How Israel's Early Elections Will Affect Netanyahu's Corruption Trial

The decision to call early elections is expected to ratchet up Netanyahu and his team's public battle, as the former prime minister hopes to form a new government

Chen Maanit
Chen Maanit
Former Prime Minister Benjamin Netanyahu in court earlier this month.
Former Prime Minister Benjamin Netanyahu in court earlier this month.Credit: Tomer Appelbaum
Chen Maanit
Chen Maanit

The trial of former prime minister Benjamin Netanyahu is happening in two parallel worlds: At the Jerusalem District Court, the trial is continuing in accordance with judiciary procedures and the evidence. Outside the court, there is the battle over public opinion, which includes all manner of spin.

The decision to call an early election is expected to ratchet up the public battle Netanyahu and his people are waging. They are trying to create the impression that he is the victim of persecution by the law-enforcement system, and leverage that image into victory at the ballot box. The persecution theory has no real basis, but it plays on the emotions of a great many people.

One of the most prominent purveyors of this theory is Channel 13 analyst on ultra-Orthodox matters, Avishai Ben-Haim. He recently argued Netanyahu’s trial is worse than the Dreyfus trial in certain respects.

The key witness expected to testify in Netanyahu’s trial in the coming weeks is Hadas Klein, who was tycoon Arnon Milchan’s aide. She is the main prosecution witness in Case 1000, in which Netanyahu is charged with accepting perquisites from billionaires Milchan and James Packer worth about 700,000 shekels ($203,000) and advancing Milchan’s interests despite a serious conflict of interest. Klein is considered one of the most difficult witnesses for Netanyahu; her testimony about his conduct may prove embarrassing.

It is not yet clear whether Klein will complete her testimony before the court system’s summer recess begins on July 23. Netanyahu’s trial will re-start after the recess ends on September 5, when the election campaign should be at its height.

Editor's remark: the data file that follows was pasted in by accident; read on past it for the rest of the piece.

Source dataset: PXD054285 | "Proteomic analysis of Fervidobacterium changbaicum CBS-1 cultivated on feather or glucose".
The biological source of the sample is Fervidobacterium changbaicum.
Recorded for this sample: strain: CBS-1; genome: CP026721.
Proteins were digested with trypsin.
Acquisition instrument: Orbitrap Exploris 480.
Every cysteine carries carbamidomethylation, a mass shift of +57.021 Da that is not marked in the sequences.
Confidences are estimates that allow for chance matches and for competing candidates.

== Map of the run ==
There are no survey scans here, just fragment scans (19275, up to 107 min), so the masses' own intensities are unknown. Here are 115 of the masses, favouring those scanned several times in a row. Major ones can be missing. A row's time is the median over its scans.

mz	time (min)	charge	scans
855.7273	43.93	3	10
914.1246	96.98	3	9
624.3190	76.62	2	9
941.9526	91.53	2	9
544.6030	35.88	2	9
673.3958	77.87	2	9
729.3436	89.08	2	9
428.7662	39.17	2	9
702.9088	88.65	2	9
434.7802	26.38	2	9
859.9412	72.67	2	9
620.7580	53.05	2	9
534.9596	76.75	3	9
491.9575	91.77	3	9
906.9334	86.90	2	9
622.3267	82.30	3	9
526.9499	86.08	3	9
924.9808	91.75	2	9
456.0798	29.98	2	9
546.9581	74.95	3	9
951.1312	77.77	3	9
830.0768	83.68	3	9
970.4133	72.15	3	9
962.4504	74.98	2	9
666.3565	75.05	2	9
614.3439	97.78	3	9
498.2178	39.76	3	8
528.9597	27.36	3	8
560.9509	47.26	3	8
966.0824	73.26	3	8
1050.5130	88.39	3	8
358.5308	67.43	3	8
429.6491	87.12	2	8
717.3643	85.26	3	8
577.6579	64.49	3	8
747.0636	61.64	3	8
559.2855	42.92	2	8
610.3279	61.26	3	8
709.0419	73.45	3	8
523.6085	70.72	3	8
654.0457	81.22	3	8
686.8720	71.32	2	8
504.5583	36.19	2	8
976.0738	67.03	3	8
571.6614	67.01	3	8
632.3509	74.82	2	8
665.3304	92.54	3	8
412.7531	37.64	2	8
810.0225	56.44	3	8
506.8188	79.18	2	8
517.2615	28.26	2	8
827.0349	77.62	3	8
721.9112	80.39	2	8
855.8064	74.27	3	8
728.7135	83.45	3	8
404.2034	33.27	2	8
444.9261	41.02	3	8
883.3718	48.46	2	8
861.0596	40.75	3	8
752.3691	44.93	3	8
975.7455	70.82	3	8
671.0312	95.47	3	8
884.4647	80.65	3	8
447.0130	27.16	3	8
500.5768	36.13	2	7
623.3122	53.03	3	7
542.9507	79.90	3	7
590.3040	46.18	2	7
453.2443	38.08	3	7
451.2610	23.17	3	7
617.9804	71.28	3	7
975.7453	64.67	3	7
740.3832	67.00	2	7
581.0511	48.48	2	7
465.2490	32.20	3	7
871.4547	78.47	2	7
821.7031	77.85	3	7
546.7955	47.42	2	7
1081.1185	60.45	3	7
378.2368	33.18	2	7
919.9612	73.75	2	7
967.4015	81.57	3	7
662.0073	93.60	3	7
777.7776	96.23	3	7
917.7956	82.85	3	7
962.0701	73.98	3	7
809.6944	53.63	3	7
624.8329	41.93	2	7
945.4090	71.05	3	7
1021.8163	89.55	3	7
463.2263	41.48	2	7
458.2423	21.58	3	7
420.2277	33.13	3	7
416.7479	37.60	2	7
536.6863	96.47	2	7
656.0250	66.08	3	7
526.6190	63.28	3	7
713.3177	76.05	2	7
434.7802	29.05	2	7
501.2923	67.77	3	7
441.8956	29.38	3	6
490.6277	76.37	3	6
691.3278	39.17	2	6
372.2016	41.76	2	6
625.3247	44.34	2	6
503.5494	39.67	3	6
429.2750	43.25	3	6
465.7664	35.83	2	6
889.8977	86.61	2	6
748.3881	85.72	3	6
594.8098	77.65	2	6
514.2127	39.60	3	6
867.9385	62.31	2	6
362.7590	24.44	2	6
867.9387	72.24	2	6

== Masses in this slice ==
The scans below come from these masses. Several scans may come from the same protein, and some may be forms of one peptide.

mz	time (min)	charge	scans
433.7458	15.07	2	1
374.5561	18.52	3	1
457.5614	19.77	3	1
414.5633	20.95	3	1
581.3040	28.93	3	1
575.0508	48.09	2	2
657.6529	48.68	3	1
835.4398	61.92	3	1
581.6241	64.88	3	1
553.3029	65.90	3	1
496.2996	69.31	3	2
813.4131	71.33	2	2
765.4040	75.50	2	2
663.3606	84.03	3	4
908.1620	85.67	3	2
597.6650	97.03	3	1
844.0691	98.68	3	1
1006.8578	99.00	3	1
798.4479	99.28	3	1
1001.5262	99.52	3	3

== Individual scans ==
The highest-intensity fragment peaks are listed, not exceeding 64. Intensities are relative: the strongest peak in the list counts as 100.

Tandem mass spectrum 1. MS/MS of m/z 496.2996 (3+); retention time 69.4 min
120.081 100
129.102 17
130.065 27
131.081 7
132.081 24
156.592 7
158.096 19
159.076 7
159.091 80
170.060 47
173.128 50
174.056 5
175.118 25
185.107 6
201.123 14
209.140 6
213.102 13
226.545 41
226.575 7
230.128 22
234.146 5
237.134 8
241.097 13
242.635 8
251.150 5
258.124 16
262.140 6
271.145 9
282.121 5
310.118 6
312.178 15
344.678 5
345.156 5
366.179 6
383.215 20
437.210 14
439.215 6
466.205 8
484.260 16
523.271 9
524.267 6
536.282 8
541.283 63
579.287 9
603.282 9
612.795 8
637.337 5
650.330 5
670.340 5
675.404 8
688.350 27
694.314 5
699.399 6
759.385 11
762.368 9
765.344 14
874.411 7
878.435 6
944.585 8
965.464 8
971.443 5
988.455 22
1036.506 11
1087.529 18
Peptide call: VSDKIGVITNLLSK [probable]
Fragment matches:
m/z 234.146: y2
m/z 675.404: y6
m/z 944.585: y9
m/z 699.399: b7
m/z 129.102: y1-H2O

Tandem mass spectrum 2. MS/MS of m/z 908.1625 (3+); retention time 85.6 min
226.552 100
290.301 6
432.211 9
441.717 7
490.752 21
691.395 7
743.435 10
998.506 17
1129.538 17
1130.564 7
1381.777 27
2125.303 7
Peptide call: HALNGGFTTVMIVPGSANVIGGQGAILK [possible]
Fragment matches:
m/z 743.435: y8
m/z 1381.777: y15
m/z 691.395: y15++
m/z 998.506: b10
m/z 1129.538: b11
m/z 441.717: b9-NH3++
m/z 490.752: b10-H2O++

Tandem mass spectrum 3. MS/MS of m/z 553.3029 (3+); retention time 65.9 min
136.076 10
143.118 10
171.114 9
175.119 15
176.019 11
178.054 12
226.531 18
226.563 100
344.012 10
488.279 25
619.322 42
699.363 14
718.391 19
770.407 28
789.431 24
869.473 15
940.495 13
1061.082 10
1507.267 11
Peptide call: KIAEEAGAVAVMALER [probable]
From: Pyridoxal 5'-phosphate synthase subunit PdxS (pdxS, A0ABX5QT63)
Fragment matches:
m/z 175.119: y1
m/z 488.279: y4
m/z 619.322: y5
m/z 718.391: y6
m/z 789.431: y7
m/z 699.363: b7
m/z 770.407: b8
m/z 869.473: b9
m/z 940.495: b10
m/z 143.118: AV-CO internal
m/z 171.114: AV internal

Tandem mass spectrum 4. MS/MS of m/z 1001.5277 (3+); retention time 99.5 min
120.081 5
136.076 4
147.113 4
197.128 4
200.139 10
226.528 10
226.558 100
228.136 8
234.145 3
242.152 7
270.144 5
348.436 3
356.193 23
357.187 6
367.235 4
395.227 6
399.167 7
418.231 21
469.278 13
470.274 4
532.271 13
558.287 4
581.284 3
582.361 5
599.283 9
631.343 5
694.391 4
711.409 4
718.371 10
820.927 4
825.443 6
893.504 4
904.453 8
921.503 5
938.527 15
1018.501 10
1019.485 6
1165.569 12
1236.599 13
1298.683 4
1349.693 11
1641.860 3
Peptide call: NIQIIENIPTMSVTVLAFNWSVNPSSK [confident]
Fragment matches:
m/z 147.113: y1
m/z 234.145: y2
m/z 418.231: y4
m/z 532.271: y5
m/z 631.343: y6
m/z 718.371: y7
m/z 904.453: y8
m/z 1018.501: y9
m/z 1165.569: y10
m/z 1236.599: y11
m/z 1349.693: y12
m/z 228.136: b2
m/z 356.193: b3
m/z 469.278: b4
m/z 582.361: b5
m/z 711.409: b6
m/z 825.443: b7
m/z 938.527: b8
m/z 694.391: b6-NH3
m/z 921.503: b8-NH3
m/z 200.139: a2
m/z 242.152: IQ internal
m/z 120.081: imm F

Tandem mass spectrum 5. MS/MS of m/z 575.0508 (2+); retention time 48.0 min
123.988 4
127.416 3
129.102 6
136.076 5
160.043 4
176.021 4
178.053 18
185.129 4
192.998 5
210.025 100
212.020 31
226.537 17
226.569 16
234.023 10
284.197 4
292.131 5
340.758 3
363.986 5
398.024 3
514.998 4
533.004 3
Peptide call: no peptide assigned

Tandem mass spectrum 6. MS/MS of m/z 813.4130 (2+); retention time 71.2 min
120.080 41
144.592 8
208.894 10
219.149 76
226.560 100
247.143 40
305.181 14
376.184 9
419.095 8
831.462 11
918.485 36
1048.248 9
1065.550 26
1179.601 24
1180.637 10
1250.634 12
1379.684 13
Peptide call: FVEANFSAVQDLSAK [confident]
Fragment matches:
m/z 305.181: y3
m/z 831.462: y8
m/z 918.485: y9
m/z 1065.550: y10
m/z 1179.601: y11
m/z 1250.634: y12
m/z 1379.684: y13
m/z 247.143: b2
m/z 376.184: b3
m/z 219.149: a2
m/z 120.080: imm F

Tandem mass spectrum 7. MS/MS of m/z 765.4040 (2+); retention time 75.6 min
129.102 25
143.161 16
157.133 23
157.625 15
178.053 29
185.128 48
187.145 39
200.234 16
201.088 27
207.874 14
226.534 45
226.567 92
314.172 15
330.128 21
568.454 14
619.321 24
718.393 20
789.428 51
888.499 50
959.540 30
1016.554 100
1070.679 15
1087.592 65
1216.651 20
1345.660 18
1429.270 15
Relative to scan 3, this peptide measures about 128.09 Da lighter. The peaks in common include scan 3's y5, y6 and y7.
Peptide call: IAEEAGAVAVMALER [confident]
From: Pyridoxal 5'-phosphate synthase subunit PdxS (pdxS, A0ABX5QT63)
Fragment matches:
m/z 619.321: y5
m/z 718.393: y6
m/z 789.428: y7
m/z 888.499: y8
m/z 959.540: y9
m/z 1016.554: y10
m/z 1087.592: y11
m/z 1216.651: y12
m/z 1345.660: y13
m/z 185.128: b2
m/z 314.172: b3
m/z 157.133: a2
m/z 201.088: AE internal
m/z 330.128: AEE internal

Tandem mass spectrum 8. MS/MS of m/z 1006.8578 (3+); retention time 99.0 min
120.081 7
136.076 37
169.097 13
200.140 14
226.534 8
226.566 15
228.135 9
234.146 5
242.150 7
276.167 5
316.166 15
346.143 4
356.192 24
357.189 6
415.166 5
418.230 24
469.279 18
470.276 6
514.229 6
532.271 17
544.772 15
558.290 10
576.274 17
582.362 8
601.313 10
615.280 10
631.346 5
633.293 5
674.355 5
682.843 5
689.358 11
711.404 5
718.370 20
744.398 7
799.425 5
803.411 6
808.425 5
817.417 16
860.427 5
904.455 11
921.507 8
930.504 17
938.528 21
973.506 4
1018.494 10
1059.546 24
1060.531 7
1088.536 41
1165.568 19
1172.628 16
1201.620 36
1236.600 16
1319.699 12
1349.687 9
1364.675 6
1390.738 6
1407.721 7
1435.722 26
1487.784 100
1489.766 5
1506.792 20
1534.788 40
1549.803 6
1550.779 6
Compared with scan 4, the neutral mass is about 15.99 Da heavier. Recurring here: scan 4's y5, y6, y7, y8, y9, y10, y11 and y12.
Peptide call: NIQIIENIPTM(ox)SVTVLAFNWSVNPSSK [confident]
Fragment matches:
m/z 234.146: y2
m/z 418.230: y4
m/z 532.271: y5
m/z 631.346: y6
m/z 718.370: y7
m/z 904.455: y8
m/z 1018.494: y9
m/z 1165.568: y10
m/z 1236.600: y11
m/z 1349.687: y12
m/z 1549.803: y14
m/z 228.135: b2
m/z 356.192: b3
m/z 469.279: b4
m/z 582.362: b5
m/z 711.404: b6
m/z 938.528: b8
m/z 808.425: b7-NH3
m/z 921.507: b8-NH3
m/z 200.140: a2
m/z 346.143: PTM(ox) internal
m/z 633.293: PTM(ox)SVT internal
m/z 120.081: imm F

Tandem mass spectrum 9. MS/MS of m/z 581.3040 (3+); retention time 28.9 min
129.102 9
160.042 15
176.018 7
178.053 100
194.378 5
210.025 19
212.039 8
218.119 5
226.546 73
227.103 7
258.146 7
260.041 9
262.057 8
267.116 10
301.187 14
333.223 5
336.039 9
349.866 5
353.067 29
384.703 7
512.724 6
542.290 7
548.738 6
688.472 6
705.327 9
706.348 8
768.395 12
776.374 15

The election’s outcome will affect the trial. If Likud does very well at the ballot box and returns to power, Netanyahu’s people are expected to try once again to promote initiatives quashing the trial, as they had attempted during his previous stint as prime minister.

Let us recall that in January 2020 Netanyahu submitted to the Knesset speaker at the time, Yuli Edelstein, a request for immunity against facing criminal trial. Inter alia, his attorneys argued that the indictment had been filed in bad faith and that conducting a criminal trial against the prime minister would damage the functioning of the Knesset.

The attorneys asked “to let Netanyahu continue leading Israel to unprecedented achievements as per the voter’s will, such that his trial would be postponed for a stipulated period of time in accordance with the will of the people.” Netanyahu withdrew the request. Ultimately, it was not considered, but he is liable to try to return to it in one incarnation or another if elected prime minister once again.

If Netanyahu is elected, he will also be able to use his position as prime minister as a bargaining chip in negotiating a plea bargain. In contrast, if he suffers a downfall in the election, his interest in signing a plea bargain with the attorney general could grow. He may want to try to put an end to this saga from his perspective, with a minimal sentence that does not include prison time.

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